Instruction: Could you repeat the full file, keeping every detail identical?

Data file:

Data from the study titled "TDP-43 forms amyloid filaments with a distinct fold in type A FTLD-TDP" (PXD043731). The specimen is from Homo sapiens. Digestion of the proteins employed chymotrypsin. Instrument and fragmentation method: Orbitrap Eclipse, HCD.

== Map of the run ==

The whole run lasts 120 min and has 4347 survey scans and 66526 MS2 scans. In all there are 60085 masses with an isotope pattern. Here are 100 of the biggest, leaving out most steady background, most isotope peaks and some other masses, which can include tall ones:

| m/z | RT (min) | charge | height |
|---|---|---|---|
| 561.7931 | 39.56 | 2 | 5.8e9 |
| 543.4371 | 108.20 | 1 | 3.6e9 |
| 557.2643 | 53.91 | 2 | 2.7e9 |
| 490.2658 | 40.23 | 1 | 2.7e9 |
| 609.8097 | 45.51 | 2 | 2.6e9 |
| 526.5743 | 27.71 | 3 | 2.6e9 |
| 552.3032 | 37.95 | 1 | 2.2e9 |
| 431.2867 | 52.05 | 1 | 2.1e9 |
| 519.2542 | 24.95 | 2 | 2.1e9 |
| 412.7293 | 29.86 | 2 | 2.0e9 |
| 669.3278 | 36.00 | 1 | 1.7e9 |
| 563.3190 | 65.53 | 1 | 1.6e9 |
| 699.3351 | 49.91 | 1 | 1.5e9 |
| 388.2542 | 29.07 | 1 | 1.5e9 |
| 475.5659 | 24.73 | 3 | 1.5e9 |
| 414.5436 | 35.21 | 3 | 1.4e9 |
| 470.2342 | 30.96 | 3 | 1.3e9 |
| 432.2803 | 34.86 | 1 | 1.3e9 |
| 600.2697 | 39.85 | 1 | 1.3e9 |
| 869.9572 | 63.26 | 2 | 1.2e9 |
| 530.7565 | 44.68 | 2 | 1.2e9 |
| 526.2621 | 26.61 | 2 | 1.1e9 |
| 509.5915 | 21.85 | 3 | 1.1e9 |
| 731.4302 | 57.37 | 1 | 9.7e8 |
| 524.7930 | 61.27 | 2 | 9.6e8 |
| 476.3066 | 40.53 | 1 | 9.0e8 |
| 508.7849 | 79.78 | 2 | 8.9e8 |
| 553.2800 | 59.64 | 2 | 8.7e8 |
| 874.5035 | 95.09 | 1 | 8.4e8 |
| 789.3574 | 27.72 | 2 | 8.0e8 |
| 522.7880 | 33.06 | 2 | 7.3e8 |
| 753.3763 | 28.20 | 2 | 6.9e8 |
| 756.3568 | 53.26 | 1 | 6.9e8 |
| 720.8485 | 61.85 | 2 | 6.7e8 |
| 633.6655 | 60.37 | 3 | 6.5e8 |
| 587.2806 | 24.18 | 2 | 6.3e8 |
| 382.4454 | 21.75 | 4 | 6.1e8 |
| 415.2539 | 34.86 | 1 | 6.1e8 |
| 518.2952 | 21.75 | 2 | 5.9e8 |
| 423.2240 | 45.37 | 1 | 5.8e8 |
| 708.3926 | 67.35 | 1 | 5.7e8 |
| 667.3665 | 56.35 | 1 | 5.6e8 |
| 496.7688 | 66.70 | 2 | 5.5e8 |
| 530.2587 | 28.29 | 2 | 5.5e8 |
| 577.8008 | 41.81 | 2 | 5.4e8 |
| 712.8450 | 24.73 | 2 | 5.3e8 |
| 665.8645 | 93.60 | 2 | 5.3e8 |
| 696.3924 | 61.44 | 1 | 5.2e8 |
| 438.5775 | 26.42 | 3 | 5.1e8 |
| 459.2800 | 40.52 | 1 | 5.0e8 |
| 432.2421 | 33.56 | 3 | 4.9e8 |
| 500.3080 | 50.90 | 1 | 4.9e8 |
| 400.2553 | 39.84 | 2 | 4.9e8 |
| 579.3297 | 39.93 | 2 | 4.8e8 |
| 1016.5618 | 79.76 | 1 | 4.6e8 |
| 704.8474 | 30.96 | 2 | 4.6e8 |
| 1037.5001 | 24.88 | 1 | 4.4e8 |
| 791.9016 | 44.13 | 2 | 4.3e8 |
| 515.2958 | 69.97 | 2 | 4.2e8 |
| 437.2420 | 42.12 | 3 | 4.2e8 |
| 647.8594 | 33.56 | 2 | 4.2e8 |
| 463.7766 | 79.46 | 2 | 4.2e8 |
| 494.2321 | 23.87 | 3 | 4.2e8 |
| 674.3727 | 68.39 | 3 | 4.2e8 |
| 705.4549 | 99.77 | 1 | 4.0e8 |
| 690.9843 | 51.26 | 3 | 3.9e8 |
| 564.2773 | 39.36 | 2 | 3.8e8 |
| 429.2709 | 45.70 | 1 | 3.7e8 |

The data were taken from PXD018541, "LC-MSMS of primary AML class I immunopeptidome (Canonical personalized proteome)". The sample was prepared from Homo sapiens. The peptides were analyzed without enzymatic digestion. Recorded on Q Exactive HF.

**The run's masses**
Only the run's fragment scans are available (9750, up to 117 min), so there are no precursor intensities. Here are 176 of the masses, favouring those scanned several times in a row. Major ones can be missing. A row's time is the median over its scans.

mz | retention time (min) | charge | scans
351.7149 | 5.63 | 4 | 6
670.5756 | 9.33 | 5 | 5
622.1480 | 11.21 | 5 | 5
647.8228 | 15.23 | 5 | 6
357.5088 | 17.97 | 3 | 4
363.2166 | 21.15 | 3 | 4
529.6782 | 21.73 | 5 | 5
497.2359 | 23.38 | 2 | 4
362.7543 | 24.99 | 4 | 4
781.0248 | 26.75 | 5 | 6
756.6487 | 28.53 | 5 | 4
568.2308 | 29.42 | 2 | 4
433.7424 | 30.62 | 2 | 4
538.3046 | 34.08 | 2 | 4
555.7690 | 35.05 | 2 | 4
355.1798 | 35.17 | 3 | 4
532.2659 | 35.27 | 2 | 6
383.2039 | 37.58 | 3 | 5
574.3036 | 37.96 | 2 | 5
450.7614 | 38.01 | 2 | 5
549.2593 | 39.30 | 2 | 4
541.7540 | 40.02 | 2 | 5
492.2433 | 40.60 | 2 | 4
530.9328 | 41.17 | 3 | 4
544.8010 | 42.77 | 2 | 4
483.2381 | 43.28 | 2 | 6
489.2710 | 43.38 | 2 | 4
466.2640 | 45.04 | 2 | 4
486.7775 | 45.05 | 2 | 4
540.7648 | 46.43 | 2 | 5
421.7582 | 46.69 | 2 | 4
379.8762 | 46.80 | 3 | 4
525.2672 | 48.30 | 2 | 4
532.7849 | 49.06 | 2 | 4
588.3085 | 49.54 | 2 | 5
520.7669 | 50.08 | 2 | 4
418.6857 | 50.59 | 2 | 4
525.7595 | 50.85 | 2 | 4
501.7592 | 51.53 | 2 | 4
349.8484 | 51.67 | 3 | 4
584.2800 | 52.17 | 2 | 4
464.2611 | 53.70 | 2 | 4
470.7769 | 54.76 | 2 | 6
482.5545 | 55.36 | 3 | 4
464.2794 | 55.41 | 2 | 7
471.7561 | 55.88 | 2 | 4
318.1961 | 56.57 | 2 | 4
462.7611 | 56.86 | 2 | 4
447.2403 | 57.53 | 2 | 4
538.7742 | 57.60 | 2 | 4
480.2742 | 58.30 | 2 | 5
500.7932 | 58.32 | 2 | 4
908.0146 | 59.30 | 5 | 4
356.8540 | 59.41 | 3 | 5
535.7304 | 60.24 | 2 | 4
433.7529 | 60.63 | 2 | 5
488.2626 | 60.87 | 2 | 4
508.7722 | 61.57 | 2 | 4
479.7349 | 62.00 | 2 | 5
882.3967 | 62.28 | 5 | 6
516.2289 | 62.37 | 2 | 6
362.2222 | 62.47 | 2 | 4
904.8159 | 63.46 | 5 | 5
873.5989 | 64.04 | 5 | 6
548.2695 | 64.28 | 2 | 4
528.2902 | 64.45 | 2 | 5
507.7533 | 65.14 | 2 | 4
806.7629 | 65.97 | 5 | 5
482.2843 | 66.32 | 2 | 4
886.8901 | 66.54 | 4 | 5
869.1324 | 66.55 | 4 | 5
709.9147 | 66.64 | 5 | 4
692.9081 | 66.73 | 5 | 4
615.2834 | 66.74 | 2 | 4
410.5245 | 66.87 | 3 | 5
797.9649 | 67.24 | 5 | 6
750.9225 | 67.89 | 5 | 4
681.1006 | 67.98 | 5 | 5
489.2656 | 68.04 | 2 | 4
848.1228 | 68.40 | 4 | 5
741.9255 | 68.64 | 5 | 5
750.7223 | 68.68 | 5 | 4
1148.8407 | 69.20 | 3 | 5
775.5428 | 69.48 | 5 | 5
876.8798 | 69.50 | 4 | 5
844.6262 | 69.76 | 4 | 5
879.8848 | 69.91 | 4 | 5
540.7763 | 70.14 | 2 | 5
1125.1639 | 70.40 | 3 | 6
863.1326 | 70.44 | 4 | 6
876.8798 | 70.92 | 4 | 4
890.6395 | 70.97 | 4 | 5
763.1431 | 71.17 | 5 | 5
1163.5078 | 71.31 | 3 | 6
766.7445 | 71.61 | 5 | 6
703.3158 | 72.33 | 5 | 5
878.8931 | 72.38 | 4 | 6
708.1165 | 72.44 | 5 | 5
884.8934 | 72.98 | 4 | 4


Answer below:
Data from the study titled "TDP-43 forms amyloid filaments with a distinct fold in type A FTLD-TDP" (PXD043731). The specimen is from Homo sapiens. Digestion of the proteins employed chymotrypsin. Instrument and fragmentation method: Orbitrap Eclipse, HCD.

== Map of the run ==

The whole run lasts 120 min and has 4347 survey scans and 66526 MS2 scans. In all there are 60085 masses with an isotope pattern. Here are 100 of the biggest, leaving out most steady background, most isotope peaks and some other masses, which can include tall ones:

| m/z | RT (min) | charge | height |
|---|---|---|---|
| 561.7931 | 39.56 | 2 | 5.8e9 |
| 543.4371 | 108.20 | 1 | 3.6e9 |
| 557.2643 | 53.91 | 2 | 2.7e9 |
| 490.2658 | 40.23 | 1 | 2.7e9 |
| 609.8097 | 45.51 | 2 | 2.6e9 |
| 526.5743 | 27.71 | 3 | 2.6e9 |
| 552.3032 | 37.95 | 1 | 2.2e9 |
| 431.2867 | 52.05 | 1 | 2.1e9 |
| 519.2542 | 24.95 | 2 | 2.1e9 |
| 412.7293 | 29.86 | 2 | 2.0e9 |
| 669.3278 | 36.00 | 1 | 1.7e9 |
| 563.3190 | 65.53 | 1 | 1.6e9 |
| 699.3351 | 49.91 | 1 | 1.5e9 |
| 388.2542 | 29.07 | 1 | 1.5e9 |
| 475.5659 | 24.73 | 3 | 1.5e9 |
| 414.5436 | 35.21 | 3 | 1.4e9 |
| 470.2342 | 30.96 | 3 | 1.3e9 |
| 432.2803 | 34.86 | 1 | 1.3e9 |
| 600.2697 | 39.85 | 1 | 1.3e9 |
| 869.9572 | 63.26 | 2 | 1.2e9 |
| 530.7565 | 44.68 | 2 | 1.2e9 |
| 526.2621 | 26.61 | 2 | 1.1e9 |
| 509.5915 | 21.85 | 3 | 1.1e9 |
| 731.4302 | 57.37 | 1 | 9.7e8 |
| 524.7930 | 61.27 | 2 | 9.6e8 |
| 476.3066 | 40.53 | 1 | 9.0e8 |
| 508.7849 | 79.78 | 2 | 8.9e8 |
| 553.2800 | 59.64 | 2 | 8.7e8 |
| 874.5035 | 95.09 | 1 | 8.4e8 |
| 789.3574 | 27.72 | 2 | 8.0e8 |
| 522.7880 | 33.06 | 2 | 7.3e8 |
| 753.3763 | 28.20 | 2 | 6.9e8 |
| 756.3568 | 53.26 | 1 | 6.9e8 |
| 720.8485 | 61.85 | 2 | 6.7e8 |
| 633.6655 | 60.37 | 3 | 6.5e8 |
| 587.2806 | 24.18 | 2 | 6.3e8 |
| 382.4454 | 21.75 | 4 | 6.1e8 |
| 415.2539 | 34.86 | 1 | 6.1e8 |
| 518.2952 | 21.75 | 2 | 5.9e8 |
| 423.2240 | 45.37 | 1 | 5.8e8 |
| 708.3926 | 67.35 | 1 | 5.7e8 |
| 667.3665 | 56.35 | 1 | 5.6e8 |
| 496.7688 | 66.70 | 2 | 5.5e8 |
| 530.2587 | 28.29 | 2 | 5.5e8 |
| 577.8008 | 41.81 | 2 | 5.4e8 |
| 712.8450 | 24.73 | 2 | 5.3e8 |
| 665.8645 | 93.60 | 2 | 5.3e8 |
| 696.3924 | 61.44 | 1 | 5.2e8 |
| 438.5775 | 26.42 | 3 | 5.1e8 |
| 459.2800 | 40.52 | 1 | 5.0e8 |
| 432.2421 | 33.56 | 3 | 4.9e8 |
| 500.3080 | 50.90 | 1 | 4.9e8 |
| 400.2553 | 39.84 | 2 | 4.9e8 |
| 579.3297 | 39.93 | 2 | 4.8e8 |
| 1016.5618 | 79.76 | 1 | 4.6e8 |
| 704.8474 | 30.96 | 2 | 4.6e8 |
| 1037.5001 | 24.88 | 1 | 4.4e8 |
| 791.9016 | 44.13 | 2 | 4.3e8 |
| 515.2958 | 69.97 | 2 | 4.2e8 |
| 437.2420 | 42.12 | 3 | 4.2e8 |
| 647.8594 | 33.56 | 2 | 4.2e8 |
| 463.7766 | 79.46 | 2 | 4.2e8 |
| 494.2321 | 23.87 | 3 | 4.2e8 |
| 674.3727 | 68.39 | 3 | 4.2e8 |
| 705.4549 | 99.77 | 1 | 4.0e8 |
| 690.9843 | 51.26 | 3 | 3.9e8 |
| 564.2773 | 39.36 | 2 | 3.8e8 |
| 429.2709 | 45.70 | 1 | 3.7e8 |

The data were taken from PXD018541, "LC-MSMS of primary AML class I immunopeptidome (Canonical personalized proteome)". The sample was prepared from Homo sapiens. The peptides were analyzed without enzymatic digestion. Recorded on Q Exactive HF.

**The run's masses**
Only the run's fragment scans are available (9750, up to 117 min), so there are no precursor intensities. Here are 176 of the masses, favouring those scanned several times in a row. Major ones can be missing. A row's time is the median over its scans.

mz | retention time (min) | charge | scans
351.7149 | 5.63 | 4 | 6
670.5756 | 9.33 | 5 | 5
622.1480 | 11.21 | 5 | 5
647.8228 | 15.23 | 5 | 6
357.5088 | 17.97 | 3 | 4
363.2166 | 21.15 | 3 | 4
529.6782 | 21.73 | 5 | 5
497.2359 | 23.38 | 2 | 4
362.7543 | 24.99 | 4 | 4
781.0248 | 26.75 | 5 | 6
756.6487 | 28.53 | 5 | 4
568.2308 | 29.42 | 2 | 4
433.7424 | 30.62 | 2 | 4
538.3046 | 34.08 | 2 | 4
555.7690 | 35.05 | 2 | 4
355.1798 | 35.17 | 3 | 4
532.2659 | 35.27 | 2 | 6
383.2039 | 37.58 | 3 | 5
574.3036 | 37.96 | 2 | 5
450.7614 | 38.01 | 2 | 5
549.2593 | 39.30 | 2 | 4
541.7540 | 40.02 | 2 | 5
492.2433 | 40.60 | 2 | 4
530.9328 | 41.17 | 3 | 4
544.8010 | 42.77 | 2 | 4
483.2381 | 43.28 | 2 | 6
489.2710 | 43.38 | 2 | 4
466.2640 | 45.04 | 2 | 4
486.7775 | 45.05 | 2 | 4
540.7648 | 46.43 | 2 | 5
421.7582 | 46.69 | 2 | 4
379.8762 | 46.80 | 3 | 4
525.2672 | 48.30 | 2 | 4
532.7849 | 49.06 | 2 | 4
588.3085 | 49.54 | 2 | 5
520.7669 | 50.08 | 2 | 4
418.6857 | 50.59 | 2 | 4
525.7595 | 50.85 | 2 | 4
501.7592 | 51.53 | 2 | 4
349.8484 | 51.67 | 3 | 4
584.2800 | 52.17 | 2 | 4
464.2611 | 53.70 | 2 | 4
470.7769 | 54.76 | 2 | 6
482.5545 | 55.36 | 3 | 4
464.2794 | 55.41 | 2 | 7
471.7561 | 55.88 | 2 | 4
318.1961 | 56.57 | 2 | 4
462.7611 | 56.86 | 2 | 4
447.2403 | 57.53 | 2 | 4
538.7742 | 57.60 | 2 | 4
480.2742 | 58.30 | 2 | 5
500.7932 | 58.32 | 2 | 4
908.0146 | 59.30 | 5 | 4
356.8540 | 59.41 | 3 | 5
535.7304 | 60.24 | 2 | 4
433.7529 | 60.63 | 2 | 5
488.2626 | 60.87 | 2 | 4
508.7722 | 61.57 | 2 | 4
479.7349 | 62.00 | 2 | 5
882.3967 | 62.28 | 5 | 6
516.2289 | 62.37 | 2 | 6
362.2222 | 62.47 | 2 | 4
904.8159 | 63.46 | 5 | 5
873.5989 | 64.04 | 5 | 6
548.2695 | 64.28 | 2 | 4
528.2902 | 64.45 | 2 | 5
507.7533 | 65.14 | 2 | 4
806.7629 | 65.97 | 5 | 5
482.2843 | 66.32 | 2 | 4
886.8901 | 66.54 | 4 | 5
869.1324 | 66.55 | 4 | 5
709.9147 | 66.64 | 5 | 4
692.9081 | 66.73 | 5 | 4
615.2834 | 66.74 | 2 | 4
410.5245 | 66.87 | 3 | 5
797.9649 | 67.24 | 5 | 6
750.9225 | 67.89 | 5 | 4
681.1006 | 67.98 | 5 | 5
489.2656 | 68.04 | 2 | 4
848.1228 | 68.40 | 4 | 5
741.9255 | 68.64 | 5 | 5
750.7223 | 68.68 | 5 | 4
1148.8407 | 69.20 | 3 | 5
775.5428 | 69.48 | 5 | 5
876.8798 | 69.50 | 4 | 5
844.6262 | 69.76 | 4 | 5
879.8848 | 69.91 | 4 | 5
540.7763 | 70.14 | 2 | 5
1125.1639 | 70.40 | 3 | 6
863.1326 | 70.44 | 4 | 6
876.8798 | 70.92 | 4 | 4
890.6395 | 70.97 | 4 | 5
763.1431 | 71.17 | 5 | 5
1163.5078 | 71.31 | 3 | 6
766.7445 | 71.61 | 5 | 6
703.3158 | 72.33 | 5 | 5
878.8931 | 72.38 | 4 | 6
708.1165 | 72.44 | 5 | 5
884.8934 | 72.98 | 4 | 4